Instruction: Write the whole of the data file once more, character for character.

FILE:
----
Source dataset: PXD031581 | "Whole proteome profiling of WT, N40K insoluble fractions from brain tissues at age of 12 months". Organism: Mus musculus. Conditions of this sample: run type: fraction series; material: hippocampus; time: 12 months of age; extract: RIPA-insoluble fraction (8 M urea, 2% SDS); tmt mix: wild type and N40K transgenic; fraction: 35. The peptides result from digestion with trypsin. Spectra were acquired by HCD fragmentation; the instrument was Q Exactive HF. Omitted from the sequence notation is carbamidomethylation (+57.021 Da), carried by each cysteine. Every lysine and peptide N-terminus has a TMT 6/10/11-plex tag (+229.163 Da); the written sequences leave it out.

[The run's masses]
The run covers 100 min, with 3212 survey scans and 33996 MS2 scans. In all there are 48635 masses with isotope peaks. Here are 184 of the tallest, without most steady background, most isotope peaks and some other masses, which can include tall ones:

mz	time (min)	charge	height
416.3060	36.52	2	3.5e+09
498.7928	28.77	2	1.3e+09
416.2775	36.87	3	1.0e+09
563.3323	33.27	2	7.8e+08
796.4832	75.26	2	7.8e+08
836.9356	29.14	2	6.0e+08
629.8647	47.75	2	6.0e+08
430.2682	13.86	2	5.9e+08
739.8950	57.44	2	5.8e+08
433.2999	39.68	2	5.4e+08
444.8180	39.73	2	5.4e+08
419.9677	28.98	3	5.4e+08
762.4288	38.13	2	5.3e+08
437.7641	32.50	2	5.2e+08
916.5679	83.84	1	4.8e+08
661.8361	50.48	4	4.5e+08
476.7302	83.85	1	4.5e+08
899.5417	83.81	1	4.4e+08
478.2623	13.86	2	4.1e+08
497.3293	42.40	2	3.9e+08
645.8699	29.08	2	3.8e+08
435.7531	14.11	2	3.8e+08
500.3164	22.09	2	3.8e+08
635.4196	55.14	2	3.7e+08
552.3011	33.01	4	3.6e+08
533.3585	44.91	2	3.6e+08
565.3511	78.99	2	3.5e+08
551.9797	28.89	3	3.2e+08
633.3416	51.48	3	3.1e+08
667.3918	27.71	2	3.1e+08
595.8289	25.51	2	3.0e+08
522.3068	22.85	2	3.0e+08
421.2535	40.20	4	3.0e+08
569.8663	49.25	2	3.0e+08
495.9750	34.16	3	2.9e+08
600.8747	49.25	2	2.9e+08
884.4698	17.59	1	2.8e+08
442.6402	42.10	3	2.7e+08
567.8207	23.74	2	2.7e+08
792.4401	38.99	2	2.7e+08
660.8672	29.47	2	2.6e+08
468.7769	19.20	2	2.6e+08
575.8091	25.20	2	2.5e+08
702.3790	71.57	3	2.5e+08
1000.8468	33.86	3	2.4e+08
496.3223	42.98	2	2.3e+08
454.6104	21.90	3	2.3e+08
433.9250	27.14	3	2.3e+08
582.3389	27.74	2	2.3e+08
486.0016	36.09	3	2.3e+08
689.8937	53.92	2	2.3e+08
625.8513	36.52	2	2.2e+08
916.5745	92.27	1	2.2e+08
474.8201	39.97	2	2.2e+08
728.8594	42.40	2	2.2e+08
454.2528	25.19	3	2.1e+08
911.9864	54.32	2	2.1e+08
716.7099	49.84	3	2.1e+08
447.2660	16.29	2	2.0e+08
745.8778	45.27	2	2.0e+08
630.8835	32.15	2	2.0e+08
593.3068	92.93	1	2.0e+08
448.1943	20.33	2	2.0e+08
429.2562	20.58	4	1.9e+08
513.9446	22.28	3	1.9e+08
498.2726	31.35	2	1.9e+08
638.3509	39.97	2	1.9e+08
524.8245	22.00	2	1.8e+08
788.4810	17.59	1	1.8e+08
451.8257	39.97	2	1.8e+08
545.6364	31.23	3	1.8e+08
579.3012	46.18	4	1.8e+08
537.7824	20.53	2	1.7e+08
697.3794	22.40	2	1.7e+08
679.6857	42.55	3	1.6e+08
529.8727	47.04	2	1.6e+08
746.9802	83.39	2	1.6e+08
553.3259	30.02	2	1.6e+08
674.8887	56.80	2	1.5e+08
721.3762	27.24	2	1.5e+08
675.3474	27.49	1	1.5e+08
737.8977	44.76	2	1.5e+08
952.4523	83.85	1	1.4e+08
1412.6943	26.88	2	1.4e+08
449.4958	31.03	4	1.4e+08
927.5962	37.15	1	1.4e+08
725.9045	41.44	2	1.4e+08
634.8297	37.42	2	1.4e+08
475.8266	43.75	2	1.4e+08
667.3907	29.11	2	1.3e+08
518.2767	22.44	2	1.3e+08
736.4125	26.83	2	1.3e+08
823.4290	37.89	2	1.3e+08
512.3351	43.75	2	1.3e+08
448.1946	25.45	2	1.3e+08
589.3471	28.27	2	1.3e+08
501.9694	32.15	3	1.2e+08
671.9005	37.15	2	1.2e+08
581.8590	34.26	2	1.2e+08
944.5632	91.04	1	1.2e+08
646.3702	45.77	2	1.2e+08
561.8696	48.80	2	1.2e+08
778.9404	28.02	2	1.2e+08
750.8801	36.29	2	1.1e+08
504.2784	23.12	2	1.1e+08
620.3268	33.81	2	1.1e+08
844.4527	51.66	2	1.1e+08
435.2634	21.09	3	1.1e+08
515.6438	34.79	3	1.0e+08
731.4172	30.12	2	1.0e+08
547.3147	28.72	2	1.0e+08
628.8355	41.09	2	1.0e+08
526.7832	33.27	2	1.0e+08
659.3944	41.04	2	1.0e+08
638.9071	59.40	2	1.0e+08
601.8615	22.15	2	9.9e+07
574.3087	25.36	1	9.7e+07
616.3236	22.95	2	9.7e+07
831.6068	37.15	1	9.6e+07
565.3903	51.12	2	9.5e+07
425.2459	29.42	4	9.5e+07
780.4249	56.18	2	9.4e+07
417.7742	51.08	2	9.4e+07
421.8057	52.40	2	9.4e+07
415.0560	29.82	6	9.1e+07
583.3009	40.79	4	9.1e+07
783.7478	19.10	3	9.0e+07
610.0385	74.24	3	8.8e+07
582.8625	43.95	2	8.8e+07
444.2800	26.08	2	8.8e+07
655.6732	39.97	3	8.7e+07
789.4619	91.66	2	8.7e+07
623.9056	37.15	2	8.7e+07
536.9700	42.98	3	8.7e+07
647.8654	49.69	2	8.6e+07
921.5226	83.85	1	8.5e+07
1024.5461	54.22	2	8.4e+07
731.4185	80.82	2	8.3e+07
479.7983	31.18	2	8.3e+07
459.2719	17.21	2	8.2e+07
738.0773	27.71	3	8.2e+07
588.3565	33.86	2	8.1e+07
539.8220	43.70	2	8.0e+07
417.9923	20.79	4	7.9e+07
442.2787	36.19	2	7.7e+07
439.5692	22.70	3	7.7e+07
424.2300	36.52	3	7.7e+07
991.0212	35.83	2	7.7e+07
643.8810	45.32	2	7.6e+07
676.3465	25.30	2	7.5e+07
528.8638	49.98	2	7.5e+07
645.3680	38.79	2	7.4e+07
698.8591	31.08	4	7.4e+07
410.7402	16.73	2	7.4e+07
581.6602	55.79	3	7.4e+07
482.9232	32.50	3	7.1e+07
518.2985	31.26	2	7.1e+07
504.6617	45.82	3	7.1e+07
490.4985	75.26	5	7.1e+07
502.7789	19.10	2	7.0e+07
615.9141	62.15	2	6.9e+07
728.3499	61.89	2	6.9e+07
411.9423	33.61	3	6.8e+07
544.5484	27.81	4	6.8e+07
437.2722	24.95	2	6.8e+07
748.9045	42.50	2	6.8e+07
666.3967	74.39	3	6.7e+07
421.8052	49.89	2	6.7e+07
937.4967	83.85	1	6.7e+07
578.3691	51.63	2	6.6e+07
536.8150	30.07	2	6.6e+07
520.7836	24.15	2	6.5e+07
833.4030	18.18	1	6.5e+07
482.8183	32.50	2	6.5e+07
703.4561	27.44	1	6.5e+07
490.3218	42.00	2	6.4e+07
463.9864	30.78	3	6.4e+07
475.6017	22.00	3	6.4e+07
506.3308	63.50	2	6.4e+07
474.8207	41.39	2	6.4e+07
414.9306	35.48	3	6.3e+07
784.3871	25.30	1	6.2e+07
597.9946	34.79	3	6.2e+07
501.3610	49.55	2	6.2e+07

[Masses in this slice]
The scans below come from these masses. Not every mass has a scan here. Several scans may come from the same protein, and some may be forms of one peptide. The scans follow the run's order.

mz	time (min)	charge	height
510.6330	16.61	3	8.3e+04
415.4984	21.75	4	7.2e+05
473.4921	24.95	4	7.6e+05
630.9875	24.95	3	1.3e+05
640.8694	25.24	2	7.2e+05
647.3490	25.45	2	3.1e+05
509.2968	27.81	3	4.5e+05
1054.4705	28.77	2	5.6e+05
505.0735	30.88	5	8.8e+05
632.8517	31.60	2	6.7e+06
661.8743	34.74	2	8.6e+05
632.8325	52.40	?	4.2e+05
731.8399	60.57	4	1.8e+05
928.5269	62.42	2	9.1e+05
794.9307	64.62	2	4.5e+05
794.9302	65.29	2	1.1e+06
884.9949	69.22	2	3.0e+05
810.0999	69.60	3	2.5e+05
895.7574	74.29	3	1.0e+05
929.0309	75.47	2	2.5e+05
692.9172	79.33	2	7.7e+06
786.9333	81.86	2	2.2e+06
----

Source dataset: PXD031581 | "Whole proteome profiling of WT, N40K insoluble fractions from brain tissues at age of 12 months". Organism: Mus musculus. Conditions of this sample: run type: fraction series; material: hippocampus; time: 12 months of age; extract: RIPA-insoluble fraction (8 M urea, 2% SDS); tmt mix: wild type and N40K transgenic; fraction: 35. The peptides result from digestion with trypsin. Spectra were acquired by HCD fragmentation; the instrument was Q Exactive HF. Omitted from the sequence notation is carbamidomethylation (+57.021 Da), carried by each cysteine. Every lysine and peptide N-terminus has a TMT 6/10/11-plex tag (+229.163 Da); the written sequences leave it out.

[The run's masses]
The run covers 100 min, with 3212 survey scans and 33996 MS2 scans. In all there are 48635 masses with isotope peaks. Here are 184 of the tallest, without most steady background, most isotope peaks and some other masses, which can include tall ones:

mz	time (min)	charge	height
416.3060	36.52	2	3.5e+09
498.7928	28.77	2	1.3e+09
416.2775	36.87	3	1.0e+09
563.3323	33.27	2	7.8e+08
796.4832	75.26	2	7.8e+08
836.9356	29.14	2	6.0e+08
629.8647	47.75	2	6.0e+08
430.2682	13.86	2	5.9e+08
739.8950	57.44	2	5.8e+08
433.2999	39.68	2	5.4e+08
444.8180	39.73	2	5.4e+08
419.9677	28.98	3	5.4e+08
762.4288	38.13	2	5.3e+08
437.7641	32.50	2	5.2e+08
916.5679	83.84	1	4.8e+08
661.8361	50.48	4	4.5e+08
476.7302	83.85	1	4.5e+08
899.5417	83.81	1	4.4e+08
478.2623	13.86	2	4.1e+08
497.3293	42.40	2	3.9e+08
645.8699	29.08	2	3.8e+08
435.7531	14.11	2	3.8e+08
500.3164	22.09	2	3.8e+08
635.4196	55.14	2	3.7e+08
552.3011	33.01	4	3.6e+08
533.3585	44.91	2	3.6e+08
565.3511	78.99	2	3.5e+08
551.9797	28.89	3	3.2e+08
633.3416	51.48	3	3.1e+08
667.3918	27.71	2	3.1e+08
595.8289	25.51	2	3.0e+08
522.3068	22.85	2	3.0e+08
421.2535	40.20	4	3.0e+08
569.8663	49.25	2	3.0e+08
495.9750	34.16	3	2.9e+08
600.8747	49.25	2	2.9e+08
884.4698	17.59	1	2.8e+08
442.6402	42.10	3	2.7e+08
567.8207	23.74	2	2.7e+08
792.4401	38.99	2	2.7e+08
660.8672	29.47	2	2.6e+08
468.7769	19.20	2	2.6e+08
575.8091	25.20	2	2.5e+08
702.3790	71.57	3	2.5e+08
1000.8468	33.86	3	2.4e+08
496.3223	42.98	2	2.3e+08
454.6104	21.90	3	2.3e+08
433.9250	27.14	3	2.3e+08
582.3389	27.74	2	2.3e+08
486.0016	36.09	3	2.3e+08
689.8937	53.92	2	2.3e+08
625.8513	36.52	2	2.2e+08
916.5745	92.27	1	2.2e+08
474.8201	39.97	2	2.2e+08
728.8594	42.40	2	2.2e+08
454.2528	25.19	3	2.1e+08
911.9864	54.32	2	2.1e+08
716.7099	49.84	3	2.1e+08
447.2660	16.29	2	2.0e+08
745.8778	45.27	2	2.0e+08
630.8835	32.15	2	2.0e+08
593.3068	92.93	1	2.0e+08
448.1943	20.33	2	2.0e+08
429.2562	20.58	4	1.9e+08
513.9446	22.28	3	1.9e+08
498.2726	31.35	2	1.9e+08
638.3509	39.97	2	1.9e+08
524.8245	22.00	2	1.8e+08
788.4810	17.59	1	1.8e+08
451.8257	39.97	2	1.8e+08
545.6364	31.23	3	1.8e+08
579.3012	46.18	4	1.8e+08
537.7824	20.53	2	1.7e+08
697.3794	22.40	2	1.7e+08
679.6857	42.55	3	1.6e+08
529.8727	47.04	2	1.6e+08
746.9802	83.39	2	1.6e+08
553.3259	30.02	2	1.6e+08
674.8887	56.80	2	1.5e+08
721.3762	27.24	2	1.5e+08
675.3474	27.49	1	1.5e+08
737.8977	44.76	2	1.5e+08
952.4523	83.85	1	1.4e+08
1412.6943	26.88	2	1.4e+08
449.4958	31.03	4	1.4e+08
927.5962	37.15	1	1.4e+08
725.9045	41.44	2	1.4e+08
634.8297	37.42	2	1.4e+08
475.8266	43.75	2	1.4e+08
667.3907	29.11	2	1.3e+08
518.2767	22.44	2	1.3e+08
736.4125	26.83	2	1.3e+08
823.4290	37.89	2	1.3e+08
512.3351	43.75	2	1.3e+08
448.1946	25.45	2	1.3e+08
589.3471	28.27	2	1.3e+08
501.9694	32.15	3	1.2e+08
671.9005	37.15	2	1.2e+08
581.8590	34.26	2	1.2e+08
944.5632	91.04	1	1.2e+08
646.3702	45.77	2	1.2e+08
561.8696	48.80	2	1.2e+08
778.9404	28.02	2	1.2e+08
750.8801	36.29	2	1.1e+08
504.2784	23.12	2	1.1e+08
620.3268	33.81	2	1.1e+08
844.4527	51.66	2	1.1e+08
435.2634	21.09	3	1.1e+08
515.6438	34.79	3	1.0e+08
731.4172	30.12	2	1.0e+08
547.3147	28.72	2	1.0e+08
628.8355	41.09	2	1.0e+08
526.7832	33.27	2	1.0e+08
659.3944	41.04	2	1.0e+08
638.9071	59.40	2	1.0e+08
601.8615	22.15	2	9.9e+07
574.3087	25.36	1	9.7e+07
616.3236	22.95	2	9.7e+07
831.6068	37.15	1	9.6e+07
565.3903	51.12	2	9.5e+07
425.2459	29.42	4	9.5e+07
780.4249	56.18	2	9.4e+07
417.7742	51.08	2	9.4e+07
421.8057	52.40	2	9.4e+07
415.0560	29.82	6	9.1e+07
583.3009	40.79	4	9.1e+07
783.7478	19.10	3	9.0e+07
610.0385	74.24	3	8.8e+07
582.8625	43.95	2	8.8e+07
444.2800	26.08	2	8.8e+07
655.6732	39.97	3	8.7e+07
789.4619	91.66	2	8.7e+07
623.9056	37.15	2	8.7e+07
536.9700	42.98	3	8.7e+07
647.8654	49.69	2	8.6e+07
921.5226	83.85	1	8.5e+07
1024.5461	54.22	2	8.4e+07
731.4185	80.82	2	8.3e+07
479.7983	31.18	2	8.3e+07
459.2719	17.21	2	8.2e+07
738.0773	27.71	3	8.2e+07
588.3565	33.86	2	8.1e+07
539.8220	43.70	2	8.0e+07
417.9923	20.79	4	7.9e+07
442.2787	36.19	2	7.7e+07
439.5692	22.70	3	7.7e+07
424.2300	36.52	3	7.7e+07
991.0212	35.83	2	7.7e+07
643.8810	45.32	2	7.6e+07
676.3465	25.30	2	7.5e+07
528.8638	49.98	2	7.5e+07
645.3680	38.79	2	7.4e+07
698.8591	31.08	4	7.4e+07
410.7402	16.73	2	7.4e+07
581.6602	55.79	3	7.4e+07
482.9232	32.50	3	7.1e+07
518.2985	31.26	2	7.1e+07
504.6617	45.82	3	7.1e+07
490.4985	75.26	5	7.1e+07
502.7789	19.10	2	7.0e+07
615.9141	62.15	2	6.9e+07
728.3499	61.89	2	6.9e+07
411.9423	33.61	3	6.8e+07
544.5484	27.81	4	6.8e+07
437.2722	24.95	2	6.8e+07
748.9045	42.50	2	6.8e+07
666.3967	74.39	3	6.7e+07
421.8052	49.89	2	6.7e+07
937.4967	83.85	1	6.7e+07
578.3691	51.63	2	6.6e+07
536.8150	30.07	2	6.6e+07
520.7836	24.15	2	6.5e+07
833.4030	18.18	1	6.5e+07
482.8183	32.50	2	6.5e+07
703.4561	27.44	1	6.5e+07
490.3218	42.00	2	6.4e+07
463.9864	30.78	3	6.4e+07
475.6017	22.00	3	6.4e+07
506.3308	63.50	2	6.4e+07
474.8207	41.39	2	6.4e+07
414.9306	35.48	3	6.3e+07
784.3871	25.30	1	6.2e+07
597.9946	34.79	3	6.2e+07
501.3610	49.55	2	6.2e+07

[Masses in this slice]
The scans below come from these masses. Not every mass has a scan here. Several scans may come from the same protein, and some may be forms of one peptide. The scans follow the run's order.

mz	time (min)	charge	height
510.6330	16.61	3	8.3e+04
415.4984	21.75	4	7.2e+05
473.4921	24.95	4	7.6e+05
630.9875	24.95	3	1.3e+05
640.8694	25.24	2	7.2e+05
647.3490	25.45	2	3.1e+05
509.2968	27.81	3	4.5e+05
1054.4705	28.77	2	5.6e+05
505.0735	30.88	5	8.8e+05
632.8517	31.60	2	6.7e+06
661.8743	34.74	2	8.6e+05
632.8325	52.40	?	4.2e+05
731.8399	60.57	4	1.8e+05
928.5269	62.42	2	9.1e+05
794.9307	64.62	2	4.5e+05
794.9302	65.29	2	1.1e+06
884.9949	69.22	2	3.0e+05
810.0999	69.60	3	2.5e+05
895.7574	74.29	3	1.0e+05
929.0309	75.47	2	2.5e+05
692.9172	79.33	2	7.7e+06
786.9333	81.86	2	2.2e+06